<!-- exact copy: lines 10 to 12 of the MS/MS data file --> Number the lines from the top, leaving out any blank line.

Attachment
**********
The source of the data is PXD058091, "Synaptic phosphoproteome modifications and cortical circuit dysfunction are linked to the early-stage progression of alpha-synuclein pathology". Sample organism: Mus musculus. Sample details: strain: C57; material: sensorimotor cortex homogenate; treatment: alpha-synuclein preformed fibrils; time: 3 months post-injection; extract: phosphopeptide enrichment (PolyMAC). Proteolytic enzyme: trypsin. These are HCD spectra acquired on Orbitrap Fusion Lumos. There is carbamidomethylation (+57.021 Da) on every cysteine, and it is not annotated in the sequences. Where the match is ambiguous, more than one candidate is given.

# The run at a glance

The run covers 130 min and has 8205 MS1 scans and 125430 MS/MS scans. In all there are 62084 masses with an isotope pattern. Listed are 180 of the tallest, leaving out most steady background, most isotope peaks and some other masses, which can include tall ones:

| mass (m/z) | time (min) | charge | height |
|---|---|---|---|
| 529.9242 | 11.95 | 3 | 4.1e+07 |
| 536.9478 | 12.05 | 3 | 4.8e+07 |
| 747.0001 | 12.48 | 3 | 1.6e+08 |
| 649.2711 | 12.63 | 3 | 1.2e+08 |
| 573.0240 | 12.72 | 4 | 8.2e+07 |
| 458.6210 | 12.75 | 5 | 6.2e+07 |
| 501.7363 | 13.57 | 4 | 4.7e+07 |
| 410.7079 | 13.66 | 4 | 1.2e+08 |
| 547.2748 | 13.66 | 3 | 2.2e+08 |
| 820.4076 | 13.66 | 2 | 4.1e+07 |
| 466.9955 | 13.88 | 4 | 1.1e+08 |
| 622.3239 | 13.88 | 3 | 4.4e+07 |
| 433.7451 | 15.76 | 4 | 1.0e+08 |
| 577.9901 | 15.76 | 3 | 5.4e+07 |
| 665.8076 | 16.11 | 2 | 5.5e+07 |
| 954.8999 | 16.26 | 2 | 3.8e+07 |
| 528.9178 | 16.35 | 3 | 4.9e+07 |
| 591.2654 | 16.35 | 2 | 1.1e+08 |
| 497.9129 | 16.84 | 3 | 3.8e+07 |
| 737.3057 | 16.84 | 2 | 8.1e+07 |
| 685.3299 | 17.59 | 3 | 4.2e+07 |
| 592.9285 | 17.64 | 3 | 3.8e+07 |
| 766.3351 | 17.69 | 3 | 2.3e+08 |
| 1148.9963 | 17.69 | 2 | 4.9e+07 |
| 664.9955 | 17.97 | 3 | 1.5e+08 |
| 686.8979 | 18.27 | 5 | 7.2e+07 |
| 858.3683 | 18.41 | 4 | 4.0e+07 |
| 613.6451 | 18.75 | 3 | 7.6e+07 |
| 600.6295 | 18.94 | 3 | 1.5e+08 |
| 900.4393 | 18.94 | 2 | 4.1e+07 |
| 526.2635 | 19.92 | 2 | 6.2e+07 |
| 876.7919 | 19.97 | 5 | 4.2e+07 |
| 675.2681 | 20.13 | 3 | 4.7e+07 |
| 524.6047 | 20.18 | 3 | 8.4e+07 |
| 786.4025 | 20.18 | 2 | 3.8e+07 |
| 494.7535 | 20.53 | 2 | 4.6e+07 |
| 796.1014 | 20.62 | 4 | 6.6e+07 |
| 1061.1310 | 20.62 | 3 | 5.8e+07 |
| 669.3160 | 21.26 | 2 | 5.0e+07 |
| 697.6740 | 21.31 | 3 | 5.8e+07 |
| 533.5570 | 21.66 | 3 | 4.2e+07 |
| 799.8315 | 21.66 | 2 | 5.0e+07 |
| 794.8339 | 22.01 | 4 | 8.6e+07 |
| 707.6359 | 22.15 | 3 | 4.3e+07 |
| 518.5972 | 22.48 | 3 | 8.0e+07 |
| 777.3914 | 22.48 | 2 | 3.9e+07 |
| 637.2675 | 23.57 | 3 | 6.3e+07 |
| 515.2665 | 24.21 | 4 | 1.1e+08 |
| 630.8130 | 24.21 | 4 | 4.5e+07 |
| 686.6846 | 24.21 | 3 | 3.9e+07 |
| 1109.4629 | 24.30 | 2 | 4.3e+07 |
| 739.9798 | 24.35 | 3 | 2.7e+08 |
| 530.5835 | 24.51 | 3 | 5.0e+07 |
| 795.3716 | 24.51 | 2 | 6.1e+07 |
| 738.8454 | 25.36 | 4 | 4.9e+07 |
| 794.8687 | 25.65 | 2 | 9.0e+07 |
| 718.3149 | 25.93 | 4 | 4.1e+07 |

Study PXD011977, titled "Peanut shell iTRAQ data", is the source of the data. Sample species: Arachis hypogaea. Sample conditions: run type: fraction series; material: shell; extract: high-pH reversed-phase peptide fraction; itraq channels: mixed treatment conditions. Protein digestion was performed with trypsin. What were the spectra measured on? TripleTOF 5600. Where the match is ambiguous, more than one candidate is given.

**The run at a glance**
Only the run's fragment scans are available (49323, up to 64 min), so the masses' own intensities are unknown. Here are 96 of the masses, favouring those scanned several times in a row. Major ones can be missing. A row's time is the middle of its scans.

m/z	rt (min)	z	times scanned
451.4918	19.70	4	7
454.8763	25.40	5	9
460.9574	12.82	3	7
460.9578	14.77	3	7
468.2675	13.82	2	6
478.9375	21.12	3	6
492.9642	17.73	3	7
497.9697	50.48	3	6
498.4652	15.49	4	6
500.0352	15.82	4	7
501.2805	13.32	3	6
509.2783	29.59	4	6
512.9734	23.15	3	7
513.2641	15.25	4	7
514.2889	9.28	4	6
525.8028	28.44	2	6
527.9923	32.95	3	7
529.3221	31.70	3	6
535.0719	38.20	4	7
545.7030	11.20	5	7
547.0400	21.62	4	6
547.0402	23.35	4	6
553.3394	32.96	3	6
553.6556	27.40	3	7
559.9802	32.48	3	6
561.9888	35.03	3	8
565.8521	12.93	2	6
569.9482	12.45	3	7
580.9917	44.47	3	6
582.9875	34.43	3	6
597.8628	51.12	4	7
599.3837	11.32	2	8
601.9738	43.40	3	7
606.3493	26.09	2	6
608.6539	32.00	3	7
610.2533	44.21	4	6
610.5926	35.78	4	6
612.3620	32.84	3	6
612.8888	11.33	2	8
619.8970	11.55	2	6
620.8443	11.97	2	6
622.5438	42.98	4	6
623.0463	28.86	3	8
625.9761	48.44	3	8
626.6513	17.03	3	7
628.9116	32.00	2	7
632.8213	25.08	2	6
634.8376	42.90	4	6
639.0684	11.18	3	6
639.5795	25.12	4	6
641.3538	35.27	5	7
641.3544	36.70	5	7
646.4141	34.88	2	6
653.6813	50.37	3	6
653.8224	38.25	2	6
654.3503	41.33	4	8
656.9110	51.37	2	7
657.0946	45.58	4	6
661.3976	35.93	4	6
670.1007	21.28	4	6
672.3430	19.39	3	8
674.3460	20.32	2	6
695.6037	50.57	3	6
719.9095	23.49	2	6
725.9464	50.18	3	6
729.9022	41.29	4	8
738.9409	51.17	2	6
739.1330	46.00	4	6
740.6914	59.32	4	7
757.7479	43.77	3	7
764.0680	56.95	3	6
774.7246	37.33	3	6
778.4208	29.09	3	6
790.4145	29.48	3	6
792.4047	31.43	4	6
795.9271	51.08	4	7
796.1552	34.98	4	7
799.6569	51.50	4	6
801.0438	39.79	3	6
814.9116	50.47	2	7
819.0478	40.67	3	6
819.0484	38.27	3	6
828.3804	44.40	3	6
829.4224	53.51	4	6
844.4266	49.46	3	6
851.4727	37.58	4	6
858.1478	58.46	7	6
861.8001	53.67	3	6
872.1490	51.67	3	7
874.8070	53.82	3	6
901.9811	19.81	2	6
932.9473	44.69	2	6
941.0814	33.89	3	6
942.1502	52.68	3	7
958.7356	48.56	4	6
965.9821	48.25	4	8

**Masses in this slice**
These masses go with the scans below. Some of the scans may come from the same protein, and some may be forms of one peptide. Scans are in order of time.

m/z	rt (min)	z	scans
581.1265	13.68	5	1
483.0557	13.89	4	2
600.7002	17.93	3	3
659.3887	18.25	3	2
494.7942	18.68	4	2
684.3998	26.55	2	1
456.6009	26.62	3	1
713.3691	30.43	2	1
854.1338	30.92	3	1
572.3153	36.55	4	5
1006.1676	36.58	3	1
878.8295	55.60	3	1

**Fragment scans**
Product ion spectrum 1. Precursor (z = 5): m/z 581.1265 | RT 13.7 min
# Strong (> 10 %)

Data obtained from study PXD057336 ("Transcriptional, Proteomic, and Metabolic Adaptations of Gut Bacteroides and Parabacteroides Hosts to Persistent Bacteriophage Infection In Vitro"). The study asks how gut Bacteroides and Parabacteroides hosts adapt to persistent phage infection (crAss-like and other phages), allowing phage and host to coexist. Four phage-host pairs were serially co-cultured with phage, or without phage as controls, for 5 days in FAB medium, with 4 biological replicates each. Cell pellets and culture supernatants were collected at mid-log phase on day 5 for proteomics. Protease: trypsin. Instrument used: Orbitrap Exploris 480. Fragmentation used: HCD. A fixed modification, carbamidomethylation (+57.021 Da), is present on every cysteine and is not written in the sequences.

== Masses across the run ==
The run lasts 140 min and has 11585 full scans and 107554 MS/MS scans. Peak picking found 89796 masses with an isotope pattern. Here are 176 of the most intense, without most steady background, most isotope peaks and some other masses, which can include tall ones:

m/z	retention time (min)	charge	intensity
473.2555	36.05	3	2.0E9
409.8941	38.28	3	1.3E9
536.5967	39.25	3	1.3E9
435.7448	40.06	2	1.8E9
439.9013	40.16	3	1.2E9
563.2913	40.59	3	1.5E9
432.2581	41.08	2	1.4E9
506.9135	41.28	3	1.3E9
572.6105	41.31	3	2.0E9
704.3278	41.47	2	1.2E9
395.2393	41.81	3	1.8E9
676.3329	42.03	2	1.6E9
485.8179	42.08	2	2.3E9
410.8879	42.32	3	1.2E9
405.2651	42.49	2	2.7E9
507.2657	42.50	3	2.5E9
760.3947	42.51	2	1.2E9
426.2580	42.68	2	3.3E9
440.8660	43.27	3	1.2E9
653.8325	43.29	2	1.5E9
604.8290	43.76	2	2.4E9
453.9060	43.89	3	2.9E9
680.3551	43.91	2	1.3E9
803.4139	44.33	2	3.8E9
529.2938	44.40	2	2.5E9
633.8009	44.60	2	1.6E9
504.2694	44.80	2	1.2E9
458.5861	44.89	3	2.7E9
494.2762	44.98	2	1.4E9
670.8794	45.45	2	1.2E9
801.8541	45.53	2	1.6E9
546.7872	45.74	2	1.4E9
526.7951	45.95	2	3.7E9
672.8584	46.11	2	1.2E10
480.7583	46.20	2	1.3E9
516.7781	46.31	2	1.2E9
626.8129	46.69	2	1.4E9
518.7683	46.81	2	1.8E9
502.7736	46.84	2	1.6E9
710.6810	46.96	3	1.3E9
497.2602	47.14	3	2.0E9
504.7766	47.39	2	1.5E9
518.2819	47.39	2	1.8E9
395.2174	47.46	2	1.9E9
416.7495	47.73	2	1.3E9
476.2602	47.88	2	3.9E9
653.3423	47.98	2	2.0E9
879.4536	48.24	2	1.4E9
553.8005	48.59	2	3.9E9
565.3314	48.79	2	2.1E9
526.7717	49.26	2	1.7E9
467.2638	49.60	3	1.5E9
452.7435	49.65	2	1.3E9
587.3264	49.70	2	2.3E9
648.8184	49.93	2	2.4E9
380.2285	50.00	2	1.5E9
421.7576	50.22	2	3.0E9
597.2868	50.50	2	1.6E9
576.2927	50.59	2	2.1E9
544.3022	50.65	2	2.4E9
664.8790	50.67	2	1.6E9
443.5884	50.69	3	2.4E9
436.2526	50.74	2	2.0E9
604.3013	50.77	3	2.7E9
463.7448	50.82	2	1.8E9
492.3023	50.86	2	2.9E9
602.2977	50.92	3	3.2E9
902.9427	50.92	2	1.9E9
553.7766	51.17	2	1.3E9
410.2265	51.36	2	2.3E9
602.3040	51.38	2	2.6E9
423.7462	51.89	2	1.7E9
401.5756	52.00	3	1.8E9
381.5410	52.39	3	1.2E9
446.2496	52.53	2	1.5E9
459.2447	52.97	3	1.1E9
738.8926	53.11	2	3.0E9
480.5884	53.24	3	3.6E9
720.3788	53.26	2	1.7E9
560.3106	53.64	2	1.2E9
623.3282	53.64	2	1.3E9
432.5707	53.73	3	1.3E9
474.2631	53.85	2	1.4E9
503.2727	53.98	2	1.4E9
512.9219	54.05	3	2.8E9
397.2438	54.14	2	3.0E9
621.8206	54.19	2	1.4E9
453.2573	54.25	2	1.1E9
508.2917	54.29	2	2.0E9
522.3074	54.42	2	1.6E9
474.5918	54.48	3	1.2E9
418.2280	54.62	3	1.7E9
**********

| 573.0240 | 12.72 | 4 | 8.2e+07 |
| 458.6210 | 12.75 | 5 | 6.2e+07 |
| 501.7363 | 13.57 | 4 | 4.7e+07 |